Freedom was always the plan for Katara (razor billed curassow). She was initially released within the fenced area around the family house with the possibility to come and go as she pleased. After nearly 3 weeks Katara became more adventurous, was seen at the quarantine and then disappeared into the wild.
SUST Animal Orphan Hospital
Kiko (male kinkajou) was found with injuries after fighting with other kinkajous. After a surgical operation Kiko was returned to his former home in Tiliku enclosure for regeneration, medication and observation. After some time Kiko had been recovered nicely and was released back into the wild.
Rumani (crab eating raccoon) is occasionally sighted at either his own feeding table or near Tiliku enclosure at the kinkajou feeding table. On one occasion Rumani was seen limping. He was caught in the front-cage of Tiliku and caught by Douwe (have you ever tried to catch an eight and a half kilo raccoon?) in his usual style and finesse. Rumani is now recovering within the SUSAOH from a broken foot.
Ashanti (Scarlet Macaw), Upendi and Inuka (yellow crowned amazon parrots) have moved to the front cage of Elmo enclosure, where all three birds now have the room to spread their wings. Ashanti is still getting syringe fed twice a day but is also gaining confidence in eating herself.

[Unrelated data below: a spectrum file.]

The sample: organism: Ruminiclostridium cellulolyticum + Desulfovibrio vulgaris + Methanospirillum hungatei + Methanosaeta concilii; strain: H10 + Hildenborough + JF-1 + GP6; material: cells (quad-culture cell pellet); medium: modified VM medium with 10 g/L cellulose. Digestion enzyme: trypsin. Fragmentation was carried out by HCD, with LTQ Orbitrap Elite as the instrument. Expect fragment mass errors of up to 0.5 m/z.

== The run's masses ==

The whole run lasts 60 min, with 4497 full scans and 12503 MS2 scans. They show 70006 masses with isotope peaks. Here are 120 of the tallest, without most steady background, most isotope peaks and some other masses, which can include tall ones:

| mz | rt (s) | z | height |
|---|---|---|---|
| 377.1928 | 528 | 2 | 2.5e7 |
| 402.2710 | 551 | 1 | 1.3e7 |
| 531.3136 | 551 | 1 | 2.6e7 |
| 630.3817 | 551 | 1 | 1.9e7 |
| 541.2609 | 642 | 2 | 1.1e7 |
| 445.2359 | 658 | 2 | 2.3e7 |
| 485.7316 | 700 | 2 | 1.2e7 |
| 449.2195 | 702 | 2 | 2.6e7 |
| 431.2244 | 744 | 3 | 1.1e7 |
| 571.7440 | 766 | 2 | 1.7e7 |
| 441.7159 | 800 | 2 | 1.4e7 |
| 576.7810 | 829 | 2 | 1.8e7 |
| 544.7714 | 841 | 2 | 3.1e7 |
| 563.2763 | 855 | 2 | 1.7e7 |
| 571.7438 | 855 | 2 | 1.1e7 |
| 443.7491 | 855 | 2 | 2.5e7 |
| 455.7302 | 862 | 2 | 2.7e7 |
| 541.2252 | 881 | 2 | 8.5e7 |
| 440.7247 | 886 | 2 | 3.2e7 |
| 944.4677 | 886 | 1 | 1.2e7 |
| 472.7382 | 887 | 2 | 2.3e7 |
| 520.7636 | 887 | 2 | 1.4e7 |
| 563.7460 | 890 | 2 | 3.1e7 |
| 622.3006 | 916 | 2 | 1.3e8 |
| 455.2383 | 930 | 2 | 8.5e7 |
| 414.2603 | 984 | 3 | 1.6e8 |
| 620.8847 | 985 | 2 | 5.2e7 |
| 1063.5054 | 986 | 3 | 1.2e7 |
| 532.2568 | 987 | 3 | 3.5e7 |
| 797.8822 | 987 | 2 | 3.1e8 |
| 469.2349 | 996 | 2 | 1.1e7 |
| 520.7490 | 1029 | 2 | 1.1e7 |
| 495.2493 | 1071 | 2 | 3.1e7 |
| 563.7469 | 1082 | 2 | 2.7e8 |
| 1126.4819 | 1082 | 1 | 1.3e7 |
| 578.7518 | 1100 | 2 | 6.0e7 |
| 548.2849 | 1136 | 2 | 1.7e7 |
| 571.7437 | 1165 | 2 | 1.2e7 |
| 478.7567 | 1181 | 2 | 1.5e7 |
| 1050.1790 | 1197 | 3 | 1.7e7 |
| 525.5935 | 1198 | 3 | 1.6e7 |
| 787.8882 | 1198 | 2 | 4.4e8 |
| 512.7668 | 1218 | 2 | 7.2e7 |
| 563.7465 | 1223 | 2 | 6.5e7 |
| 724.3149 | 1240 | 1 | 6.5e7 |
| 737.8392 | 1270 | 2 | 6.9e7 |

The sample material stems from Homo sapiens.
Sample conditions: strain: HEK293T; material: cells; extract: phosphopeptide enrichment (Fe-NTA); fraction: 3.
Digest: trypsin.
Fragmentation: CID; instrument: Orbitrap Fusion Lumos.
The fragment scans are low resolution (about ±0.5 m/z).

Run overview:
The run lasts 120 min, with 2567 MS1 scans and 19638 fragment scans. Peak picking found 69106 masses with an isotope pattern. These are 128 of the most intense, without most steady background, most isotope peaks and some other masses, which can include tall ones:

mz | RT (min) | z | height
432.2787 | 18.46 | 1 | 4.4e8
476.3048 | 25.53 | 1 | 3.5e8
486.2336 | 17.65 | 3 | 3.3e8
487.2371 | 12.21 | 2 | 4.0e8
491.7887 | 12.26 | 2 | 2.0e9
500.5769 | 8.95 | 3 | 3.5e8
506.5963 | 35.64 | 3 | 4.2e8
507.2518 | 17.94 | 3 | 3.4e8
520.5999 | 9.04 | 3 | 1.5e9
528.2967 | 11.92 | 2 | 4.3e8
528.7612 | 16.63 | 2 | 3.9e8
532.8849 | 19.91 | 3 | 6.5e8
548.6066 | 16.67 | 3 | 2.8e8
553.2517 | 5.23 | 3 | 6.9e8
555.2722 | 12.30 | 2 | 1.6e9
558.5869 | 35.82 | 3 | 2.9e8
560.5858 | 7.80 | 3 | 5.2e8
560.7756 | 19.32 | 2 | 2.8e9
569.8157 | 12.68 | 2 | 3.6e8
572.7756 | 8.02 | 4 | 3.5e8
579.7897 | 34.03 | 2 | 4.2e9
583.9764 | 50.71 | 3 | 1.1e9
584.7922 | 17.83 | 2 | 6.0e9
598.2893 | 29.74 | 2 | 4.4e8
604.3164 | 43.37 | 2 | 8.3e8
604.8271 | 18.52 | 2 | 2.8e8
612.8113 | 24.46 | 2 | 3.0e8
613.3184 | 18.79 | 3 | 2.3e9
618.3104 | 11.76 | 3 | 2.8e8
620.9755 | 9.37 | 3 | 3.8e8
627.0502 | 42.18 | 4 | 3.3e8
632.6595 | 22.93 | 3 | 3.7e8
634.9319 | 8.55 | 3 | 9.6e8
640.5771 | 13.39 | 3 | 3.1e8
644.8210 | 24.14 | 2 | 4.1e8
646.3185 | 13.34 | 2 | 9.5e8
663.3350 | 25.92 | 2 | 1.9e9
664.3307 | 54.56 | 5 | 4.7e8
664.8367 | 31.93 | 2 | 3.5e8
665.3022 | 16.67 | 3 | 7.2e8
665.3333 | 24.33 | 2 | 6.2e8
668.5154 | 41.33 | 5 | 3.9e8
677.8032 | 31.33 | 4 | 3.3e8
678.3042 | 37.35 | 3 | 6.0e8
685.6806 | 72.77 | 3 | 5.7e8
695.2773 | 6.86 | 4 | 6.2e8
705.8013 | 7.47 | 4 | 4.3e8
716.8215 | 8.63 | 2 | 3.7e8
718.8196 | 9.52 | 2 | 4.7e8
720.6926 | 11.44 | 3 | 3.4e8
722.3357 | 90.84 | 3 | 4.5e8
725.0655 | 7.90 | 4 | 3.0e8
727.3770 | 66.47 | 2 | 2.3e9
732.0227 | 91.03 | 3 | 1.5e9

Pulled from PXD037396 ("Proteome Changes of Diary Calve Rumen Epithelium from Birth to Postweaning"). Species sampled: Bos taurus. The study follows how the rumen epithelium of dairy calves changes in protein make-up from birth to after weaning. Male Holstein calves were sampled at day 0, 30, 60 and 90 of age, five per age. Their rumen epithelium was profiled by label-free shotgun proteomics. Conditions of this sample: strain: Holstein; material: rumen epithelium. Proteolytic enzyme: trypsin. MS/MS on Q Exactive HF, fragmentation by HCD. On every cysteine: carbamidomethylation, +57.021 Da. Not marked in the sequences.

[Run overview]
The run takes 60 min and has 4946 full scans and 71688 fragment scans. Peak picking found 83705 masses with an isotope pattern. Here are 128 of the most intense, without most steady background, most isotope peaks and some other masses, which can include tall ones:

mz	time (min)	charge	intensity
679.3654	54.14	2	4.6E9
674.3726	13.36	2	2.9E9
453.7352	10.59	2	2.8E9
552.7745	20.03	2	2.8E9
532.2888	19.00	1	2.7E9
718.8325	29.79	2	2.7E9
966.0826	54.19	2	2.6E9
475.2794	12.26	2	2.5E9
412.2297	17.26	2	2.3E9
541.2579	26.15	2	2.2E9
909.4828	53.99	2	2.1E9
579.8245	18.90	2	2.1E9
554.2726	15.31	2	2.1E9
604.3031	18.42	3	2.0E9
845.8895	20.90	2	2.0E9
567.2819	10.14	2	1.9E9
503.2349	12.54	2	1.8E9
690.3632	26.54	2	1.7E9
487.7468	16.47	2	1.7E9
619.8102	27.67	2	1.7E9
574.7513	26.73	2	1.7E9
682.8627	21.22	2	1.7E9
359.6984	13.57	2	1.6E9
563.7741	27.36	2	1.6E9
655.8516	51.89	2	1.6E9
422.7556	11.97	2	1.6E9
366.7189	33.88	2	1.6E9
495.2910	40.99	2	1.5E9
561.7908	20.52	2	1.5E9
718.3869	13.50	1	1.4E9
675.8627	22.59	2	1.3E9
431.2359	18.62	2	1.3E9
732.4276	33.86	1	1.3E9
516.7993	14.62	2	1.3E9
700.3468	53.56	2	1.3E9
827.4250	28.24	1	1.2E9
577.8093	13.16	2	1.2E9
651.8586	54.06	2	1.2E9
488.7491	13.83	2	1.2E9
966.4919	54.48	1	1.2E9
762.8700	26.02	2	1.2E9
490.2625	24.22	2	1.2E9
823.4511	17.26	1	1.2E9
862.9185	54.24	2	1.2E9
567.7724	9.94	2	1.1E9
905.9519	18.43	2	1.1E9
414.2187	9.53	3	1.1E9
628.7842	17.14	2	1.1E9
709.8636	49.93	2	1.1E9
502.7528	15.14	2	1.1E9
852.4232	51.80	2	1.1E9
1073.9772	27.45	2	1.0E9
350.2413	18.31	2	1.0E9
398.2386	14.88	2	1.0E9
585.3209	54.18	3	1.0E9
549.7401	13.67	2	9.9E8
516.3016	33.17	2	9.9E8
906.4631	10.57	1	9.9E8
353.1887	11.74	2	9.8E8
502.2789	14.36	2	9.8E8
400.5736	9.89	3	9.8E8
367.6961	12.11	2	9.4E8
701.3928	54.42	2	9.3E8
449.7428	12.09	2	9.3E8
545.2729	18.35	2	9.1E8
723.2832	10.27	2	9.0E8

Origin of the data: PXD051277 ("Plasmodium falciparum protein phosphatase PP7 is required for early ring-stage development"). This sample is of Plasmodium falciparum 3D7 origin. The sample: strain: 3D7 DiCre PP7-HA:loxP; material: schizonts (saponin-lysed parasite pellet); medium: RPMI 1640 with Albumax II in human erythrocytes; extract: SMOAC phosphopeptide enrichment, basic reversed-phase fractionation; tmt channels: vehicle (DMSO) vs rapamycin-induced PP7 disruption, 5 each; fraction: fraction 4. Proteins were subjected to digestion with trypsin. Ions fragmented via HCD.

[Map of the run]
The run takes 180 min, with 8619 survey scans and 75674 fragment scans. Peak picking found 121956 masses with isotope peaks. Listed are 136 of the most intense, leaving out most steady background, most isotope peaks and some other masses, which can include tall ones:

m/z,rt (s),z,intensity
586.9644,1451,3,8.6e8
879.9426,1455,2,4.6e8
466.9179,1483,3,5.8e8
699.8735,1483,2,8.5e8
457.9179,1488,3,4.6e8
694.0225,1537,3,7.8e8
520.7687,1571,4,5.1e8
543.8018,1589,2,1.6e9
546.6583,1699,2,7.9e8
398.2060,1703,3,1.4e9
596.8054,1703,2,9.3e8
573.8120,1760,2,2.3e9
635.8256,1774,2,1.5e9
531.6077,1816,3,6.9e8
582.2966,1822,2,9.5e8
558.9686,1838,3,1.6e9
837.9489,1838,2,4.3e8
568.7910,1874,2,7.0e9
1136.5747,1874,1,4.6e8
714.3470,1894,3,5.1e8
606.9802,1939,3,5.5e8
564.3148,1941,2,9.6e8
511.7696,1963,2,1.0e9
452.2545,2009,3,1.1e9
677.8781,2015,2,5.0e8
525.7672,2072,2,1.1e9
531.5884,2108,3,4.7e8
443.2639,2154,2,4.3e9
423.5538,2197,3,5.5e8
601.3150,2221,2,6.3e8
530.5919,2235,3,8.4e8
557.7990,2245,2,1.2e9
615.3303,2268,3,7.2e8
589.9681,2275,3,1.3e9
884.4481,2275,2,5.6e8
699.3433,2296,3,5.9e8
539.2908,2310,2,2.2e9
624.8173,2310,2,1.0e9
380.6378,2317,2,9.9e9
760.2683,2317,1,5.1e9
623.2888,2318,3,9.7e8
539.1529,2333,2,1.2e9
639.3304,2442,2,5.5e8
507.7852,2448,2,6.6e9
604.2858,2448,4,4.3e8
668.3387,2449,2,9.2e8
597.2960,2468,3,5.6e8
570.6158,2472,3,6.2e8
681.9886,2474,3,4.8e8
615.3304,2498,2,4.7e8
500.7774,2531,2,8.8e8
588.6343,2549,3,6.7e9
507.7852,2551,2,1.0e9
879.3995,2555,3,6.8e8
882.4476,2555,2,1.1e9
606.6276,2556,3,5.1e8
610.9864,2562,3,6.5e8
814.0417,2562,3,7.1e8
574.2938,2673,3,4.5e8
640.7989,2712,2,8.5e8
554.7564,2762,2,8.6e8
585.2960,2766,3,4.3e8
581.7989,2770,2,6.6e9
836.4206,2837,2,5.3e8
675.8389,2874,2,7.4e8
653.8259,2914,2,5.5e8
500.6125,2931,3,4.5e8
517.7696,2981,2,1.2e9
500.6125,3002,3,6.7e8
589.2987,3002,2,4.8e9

Mojita and Margarita (female agoutis) were introduced to each other in one cage within the clinic for a week, before being moved together into Rincay enclosure joining the large yellow footed tortoises. Both agoutis can release themselves from the enclosure which is perceived as a soft release, giving them the security of an enclosure and on-going food-supply along with the freedom to come and go as they please.
Kapa (female Paka) moved from the clinic to the Momo enclosure and is doing very well. We plan to release Kapa in early May. Both Kapa and Sakura (the older female paka) sleep beside each other, although on different sides of the mesh, so we don’t expect any compatibility issues.